Today, visitors from as far as Japan and Switzerland come to Emma Witmer's Witmer Quilt Shop in New Holland, ready to spend hundreds of dollars for the one-of-a-kind creations piled 60 deep on two beds in Emma's shop.

Australians Jenny Bellemore and Marian McClusky traveled halfway across the world in search of something more authentic than the machine-made quilts available in Sydney. They found Emma's shop on the Internet.

"We didn't want city, we wanted purity," Bellemore says. "I think we found it."

McClusky peers in awe at the tiny stitches of a pink tulip petal splayed on a cream background. It is a superb example of applique -- a method of sewing fancy cloth cutouts -- such as flowers, birds and hearts -- to a larger piece of cloth.

"The hand-quilting and the applique are just incredible," she says, shaking her head.

The Hmong do the applique, Emma tells them.

The women seem confused.

"They're hill people from Laos who fled to Thailand during the Vietnam War," Emma says with the authority of a teacher delivering a history lesson.

Emma uses about 40 Hmong to applique, a skill #### in their culture and practiced to relieve the tedium of Thai refugee camps.

Emma is proud of her alliance with the Hmong and is quick to credit them for their exquisite work.

Most quilt-shop owners do not mention their Southeast Asian workers. That would spoil the image of a Lancaster quilt as the product of strictly Amish or Mennonite hands. Quilt tags in pricey shops credit the work of Lancaster's Plain People, but rarely the Hmong, who are referred to as "local Lancaster quilters" or not mentioned at all.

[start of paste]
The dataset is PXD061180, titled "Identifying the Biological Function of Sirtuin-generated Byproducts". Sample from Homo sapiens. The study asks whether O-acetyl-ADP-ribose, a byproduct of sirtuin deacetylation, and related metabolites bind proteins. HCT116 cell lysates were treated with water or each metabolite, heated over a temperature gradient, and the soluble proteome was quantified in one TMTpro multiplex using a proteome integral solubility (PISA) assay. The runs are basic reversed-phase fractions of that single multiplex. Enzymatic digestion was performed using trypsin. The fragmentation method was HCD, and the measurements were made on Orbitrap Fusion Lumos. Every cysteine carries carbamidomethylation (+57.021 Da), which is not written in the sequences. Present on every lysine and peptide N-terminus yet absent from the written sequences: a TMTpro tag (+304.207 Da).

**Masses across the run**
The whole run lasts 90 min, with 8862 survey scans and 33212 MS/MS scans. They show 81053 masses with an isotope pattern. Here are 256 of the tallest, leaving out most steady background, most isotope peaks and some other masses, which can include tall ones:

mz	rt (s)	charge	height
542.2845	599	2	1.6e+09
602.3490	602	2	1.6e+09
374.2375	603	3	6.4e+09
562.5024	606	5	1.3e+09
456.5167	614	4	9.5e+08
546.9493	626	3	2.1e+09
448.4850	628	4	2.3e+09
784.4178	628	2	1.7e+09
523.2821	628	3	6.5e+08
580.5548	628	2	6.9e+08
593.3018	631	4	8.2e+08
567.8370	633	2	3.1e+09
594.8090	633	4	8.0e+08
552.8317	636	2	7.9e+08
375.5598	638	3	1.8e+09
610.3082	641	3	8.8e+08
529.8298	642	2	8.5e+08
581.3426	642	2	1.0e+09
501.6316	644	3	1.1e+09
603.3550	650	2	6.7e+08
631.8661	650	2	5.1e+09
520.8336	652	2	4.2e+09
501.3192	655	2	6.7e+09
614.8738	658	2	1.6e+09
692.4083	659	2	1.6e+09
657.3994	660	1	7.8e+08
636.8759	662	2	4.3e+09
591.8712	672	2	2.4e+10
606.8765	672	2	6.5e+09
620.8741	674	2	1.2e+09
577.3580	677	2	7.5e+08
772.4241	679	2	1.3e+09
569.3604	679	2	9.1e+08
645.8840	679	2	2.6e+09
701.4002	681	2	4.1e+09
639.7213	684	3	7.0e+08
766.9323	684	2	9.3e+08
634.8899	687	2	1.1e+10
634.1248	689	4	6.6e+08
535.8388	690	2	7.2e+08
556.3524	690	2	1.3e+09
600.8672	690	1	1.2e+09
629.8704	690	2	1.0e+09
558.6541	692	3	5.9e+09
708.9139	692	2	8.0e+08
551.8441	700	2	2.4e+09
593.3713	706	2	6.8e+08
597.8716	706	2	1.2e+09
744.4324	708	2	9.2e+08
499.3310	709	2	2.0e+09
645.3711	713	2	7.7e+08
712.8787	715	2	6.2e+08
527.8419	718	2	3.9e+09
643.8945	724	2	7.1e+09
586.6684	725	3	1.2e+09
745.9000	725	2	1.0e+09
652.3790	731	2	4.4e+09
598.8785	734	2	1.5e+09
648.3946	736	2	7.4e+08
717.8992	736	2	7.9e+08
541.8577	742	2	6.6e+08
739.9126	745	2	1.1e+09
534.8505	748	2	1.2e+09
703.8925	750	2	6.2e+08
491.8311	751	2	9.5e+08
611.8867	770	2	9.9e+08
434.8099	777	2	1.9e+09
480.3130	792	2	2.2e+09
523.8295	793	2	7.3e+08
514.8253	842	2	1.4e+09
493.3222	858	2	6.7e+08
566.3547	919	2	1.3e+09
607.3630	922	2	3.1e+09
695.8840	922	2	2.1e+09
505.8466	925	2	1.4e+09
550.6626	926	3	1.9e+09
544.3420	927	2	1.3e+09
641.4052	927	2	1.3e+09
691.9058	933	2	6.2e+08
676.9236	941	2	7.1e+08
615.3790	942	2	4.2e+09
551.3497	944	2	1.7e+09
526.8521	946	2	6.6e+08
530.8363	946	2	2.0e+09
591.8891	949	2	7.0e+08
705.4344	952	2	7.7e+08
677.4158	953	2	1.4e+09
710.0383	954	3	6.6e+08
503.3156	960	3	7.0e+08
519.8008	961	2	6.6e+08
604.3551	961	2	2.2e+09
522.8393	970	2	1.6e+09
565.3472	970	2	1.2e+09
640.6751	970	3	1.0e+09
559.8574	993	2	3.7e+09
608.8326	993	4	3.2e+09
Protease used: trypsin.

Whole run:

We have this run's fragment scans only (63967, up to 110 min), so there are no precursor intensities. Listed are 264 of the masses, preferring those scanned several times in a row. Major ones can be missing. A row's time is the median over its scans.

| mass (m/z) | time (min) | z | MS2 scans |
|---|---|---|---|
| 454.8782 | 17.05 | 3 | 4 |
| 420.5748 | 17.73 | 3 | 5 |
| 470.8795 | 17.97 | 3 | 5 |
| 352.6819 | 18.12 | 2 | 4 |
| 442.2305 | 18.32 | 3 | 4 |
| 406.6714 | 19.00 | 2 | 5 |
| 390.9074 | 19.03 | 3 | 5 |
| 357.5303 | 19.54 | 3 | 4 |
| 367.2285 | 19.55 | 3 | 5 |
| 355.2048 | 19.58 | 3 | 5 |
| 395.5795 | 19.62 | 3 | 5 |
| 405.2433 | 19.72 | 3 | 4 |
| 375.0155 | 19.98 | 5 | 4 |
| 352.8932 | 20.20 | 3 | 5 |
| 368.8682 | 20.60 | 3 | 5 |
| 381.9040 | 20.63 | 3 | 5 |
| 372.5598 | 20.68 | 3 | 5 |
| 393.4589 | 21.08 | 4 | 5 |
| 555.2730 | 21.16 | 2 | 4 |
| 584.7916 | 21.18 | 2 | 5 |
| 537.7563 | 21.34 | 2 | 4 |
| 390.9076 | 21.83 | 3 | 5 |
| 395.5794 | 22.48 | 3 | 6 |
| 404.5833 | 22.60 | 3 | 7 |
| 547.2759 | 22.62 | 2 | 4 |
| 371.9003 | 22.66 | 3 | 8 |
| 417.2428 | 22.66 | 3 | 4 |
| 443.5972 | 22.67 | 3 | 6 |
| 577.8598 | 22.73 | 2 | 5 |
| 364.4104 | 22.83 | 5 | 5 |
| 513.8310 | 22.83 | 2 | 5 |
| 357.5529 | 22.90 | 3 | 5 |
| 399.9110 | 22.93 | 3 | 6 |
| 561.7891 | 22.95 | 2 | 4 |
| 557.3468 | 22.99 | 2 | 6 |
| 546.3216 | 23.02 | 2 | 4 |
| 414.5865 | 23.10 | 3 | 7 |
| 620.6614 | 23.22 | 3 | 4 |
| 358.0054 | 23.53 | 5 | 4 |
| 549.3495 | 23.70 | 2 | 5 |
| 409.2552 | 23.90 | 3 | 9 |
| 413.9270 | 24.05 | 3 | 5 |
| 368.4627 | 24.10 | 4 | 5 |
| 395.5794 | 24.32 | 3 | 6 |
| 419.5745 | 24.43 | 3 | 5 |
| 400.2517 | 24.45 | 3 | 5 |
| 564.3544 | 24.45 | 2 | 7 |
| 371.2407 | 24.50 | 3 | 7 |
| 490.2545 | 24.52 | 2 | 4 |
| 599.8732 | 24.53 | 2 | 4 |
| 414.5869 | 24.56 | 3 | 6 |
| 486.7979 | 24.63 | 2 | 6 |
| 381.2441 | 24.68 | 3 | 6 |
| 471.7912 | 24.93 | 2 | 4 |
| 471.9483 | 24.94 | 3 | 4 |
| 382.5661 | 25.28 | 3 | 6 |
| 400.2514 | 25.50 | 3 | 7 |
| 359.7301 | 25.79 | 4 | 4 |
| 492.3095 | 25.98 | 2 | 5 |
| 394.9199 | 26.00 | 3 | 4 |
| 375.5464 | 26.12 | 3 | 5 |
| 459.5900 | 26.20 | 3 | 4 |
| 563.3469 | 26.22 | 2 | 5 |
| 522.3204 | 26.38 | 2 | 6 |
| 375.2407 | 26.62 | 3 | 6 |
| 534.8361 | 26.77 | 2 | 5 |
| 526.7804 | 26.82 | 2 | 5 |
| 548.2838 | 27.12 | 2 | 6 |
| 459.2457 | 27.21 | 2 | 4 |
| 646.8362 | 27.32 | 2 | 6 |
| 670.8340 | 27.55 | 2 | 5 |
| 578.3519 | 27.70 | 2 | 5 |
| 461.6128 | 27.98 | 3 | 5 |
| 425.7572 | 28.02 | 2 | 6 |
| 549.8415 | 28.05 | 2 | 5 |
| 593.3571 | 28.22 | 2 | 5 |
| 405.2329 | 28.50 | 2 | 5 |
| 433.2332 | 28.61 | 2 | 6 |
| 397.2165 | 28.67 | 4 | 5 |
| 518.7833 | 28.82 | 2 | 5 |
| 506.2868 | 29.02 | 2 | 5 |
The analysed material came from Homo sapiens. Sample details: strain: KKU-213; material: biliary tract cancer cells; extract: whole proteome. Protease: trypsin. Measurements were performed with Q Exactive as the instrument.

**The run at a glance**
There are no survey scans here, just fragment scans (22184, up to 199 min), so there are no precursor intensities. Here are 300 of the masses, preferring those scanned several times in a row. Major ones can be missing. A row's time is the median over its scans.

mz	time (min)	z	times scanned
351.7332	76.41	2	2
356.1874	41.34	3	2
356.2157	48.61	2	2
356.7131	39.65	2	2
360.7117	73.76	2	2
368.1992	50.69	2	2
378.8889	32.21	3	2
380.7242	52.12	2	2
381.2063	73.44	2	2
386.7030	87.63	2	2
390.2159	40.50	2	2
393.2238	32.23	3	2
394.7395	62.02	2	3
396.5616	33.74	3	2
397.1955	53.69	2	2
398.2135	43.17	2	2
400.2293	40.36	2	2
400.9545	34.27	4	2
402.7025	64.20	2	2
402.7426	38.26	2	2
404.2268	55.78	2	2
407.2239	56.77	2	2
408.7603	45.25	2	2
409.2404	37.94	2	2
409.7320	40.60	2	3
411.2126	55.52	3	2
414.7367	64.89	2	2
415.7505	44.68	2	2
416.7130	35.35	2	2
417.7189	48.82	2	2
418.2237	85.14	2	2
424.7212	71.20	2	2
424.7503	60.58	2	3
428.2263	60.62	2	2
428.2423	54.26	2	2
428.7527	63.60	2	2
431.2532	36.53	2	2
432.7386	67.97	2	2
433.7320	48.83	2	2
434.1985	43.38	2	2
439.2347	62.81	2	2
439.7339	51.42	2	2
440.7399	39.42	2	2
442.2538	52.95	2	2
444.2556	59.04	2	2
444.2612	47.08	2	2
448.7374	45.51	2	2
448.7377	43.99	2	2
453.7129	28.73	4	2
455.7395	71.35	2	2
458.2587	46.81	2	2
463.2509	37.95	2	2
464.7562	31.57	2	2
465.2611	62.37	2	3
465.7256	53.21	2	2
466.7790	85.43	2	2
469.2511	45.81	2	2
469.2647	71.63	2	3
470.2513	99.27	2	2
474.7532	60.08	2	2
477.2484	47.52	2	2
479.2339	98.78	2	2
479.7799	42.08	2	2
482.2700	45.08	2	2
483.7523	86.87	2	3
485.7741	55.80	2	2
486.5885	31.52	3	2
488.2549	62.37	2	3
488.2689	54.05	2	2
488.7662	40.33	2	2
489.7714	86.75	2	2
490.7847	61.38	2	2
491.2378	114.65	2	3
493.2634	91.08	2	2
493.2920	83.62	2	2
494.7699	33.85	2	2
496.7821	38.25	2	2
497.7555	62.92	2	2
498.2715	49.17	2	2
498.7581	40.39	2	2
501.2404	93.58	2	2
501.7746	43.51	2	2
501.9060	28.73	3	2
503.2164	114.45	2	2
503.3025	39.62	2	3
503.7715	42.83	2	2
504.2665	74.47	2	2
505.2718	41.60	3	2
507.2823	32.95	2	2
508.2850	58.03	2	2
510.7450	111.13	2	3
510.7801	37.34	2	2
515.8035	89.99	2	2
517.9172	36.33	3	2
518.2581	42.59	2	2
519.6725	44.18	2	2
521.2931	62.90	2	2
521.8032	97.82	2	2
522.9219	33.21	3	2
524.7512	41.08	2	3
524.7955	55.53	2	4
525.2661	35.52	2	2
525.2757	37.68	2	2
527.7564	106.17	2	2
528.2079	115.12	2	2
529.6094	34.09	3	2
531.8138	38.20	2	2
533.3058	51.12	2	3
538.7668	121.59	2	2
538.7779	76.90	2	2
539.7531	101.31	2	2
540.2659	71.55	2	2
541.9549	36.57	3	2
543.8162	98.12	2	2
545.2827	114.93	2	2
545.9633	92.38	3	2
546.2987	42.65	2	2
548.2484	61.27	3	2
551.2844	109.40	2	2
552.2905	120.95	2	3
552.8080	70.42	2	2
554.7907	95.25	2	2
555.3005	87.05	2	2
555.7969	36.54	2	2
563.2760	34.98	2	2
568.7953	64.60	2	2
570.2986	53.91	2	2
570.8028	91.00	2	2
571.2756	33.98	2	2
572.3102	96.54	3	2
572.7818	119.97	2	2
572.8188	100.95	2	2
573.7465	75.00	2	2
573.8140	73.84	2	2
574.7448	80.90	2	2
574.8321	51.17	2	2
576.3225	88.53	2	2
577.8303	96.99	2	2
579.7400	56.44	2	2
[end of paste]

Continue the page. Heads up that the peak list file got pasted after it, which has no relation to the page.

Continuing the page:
It was one thing to outsource work to a Hmong seamstress; it was quite another to give her credit. The tourist paying $700 for an "Amish" quilt did not want to see an Asian name on the tag.

Still, the Hmong in Lancaster felt an obligation to help their brethren elsewhere in the U.S. Starting in the 1980s, they drafted their far-flung clan members into the quilt industry, sending patterns and fabric, thread and directions to sisters, aunts and cousins in California, Minnesota and Ohio.

Life was good for the Hmong community. The Lancaster quilt industry was raging, and the shops could barely keep up with the demand.

But things were about to change.

In 1992, the Smithsonian Institution in Washington, D.C., was embroiled in a controversy over its decision to sell the rights to produce four antique quilt patterns to a firm that used Chinese labor to hand-stitch the designs.

The cheap knock-offs flooded stores and infuriated quilters who felt the Smithsonian had belittled American history by authorizing foreign reproductions of the country's most cherished quilt patterns. In Lancaster, handmade applique quilts were selling for $600, but consumers anywhere in America could buy a Chinese-made king-size quilt for $149 at J.C. Penney or Sears.

After more than a year of public criticism, the Smithsonian halted overseas quilt production. But it was too late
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From: latterberry


Wow!  Thanks for sharing such and interesting article.  I guess it is good that the Amish are giving work to the Asians, but sad to hear how little they make.  


From: cabinqltr


Judy Thanks for sharing this article.  We have visited Lancaster, PA often over the years.  I saw this happening quite a few years ago while in one of the "Amish Quilt Shops".  A van load of ladies were delivering said quilts to the shop to be sold.  They hustled them in to a back room to take care of business.  After we came home I told several folks of our experience and no one wanted to hear it .  I have waited patiently for this to surface .   I have mixed emotions about this.  Yes they are beautiful quilts, well made but not  Amish Made as all the signs would led you to believe.    Ruth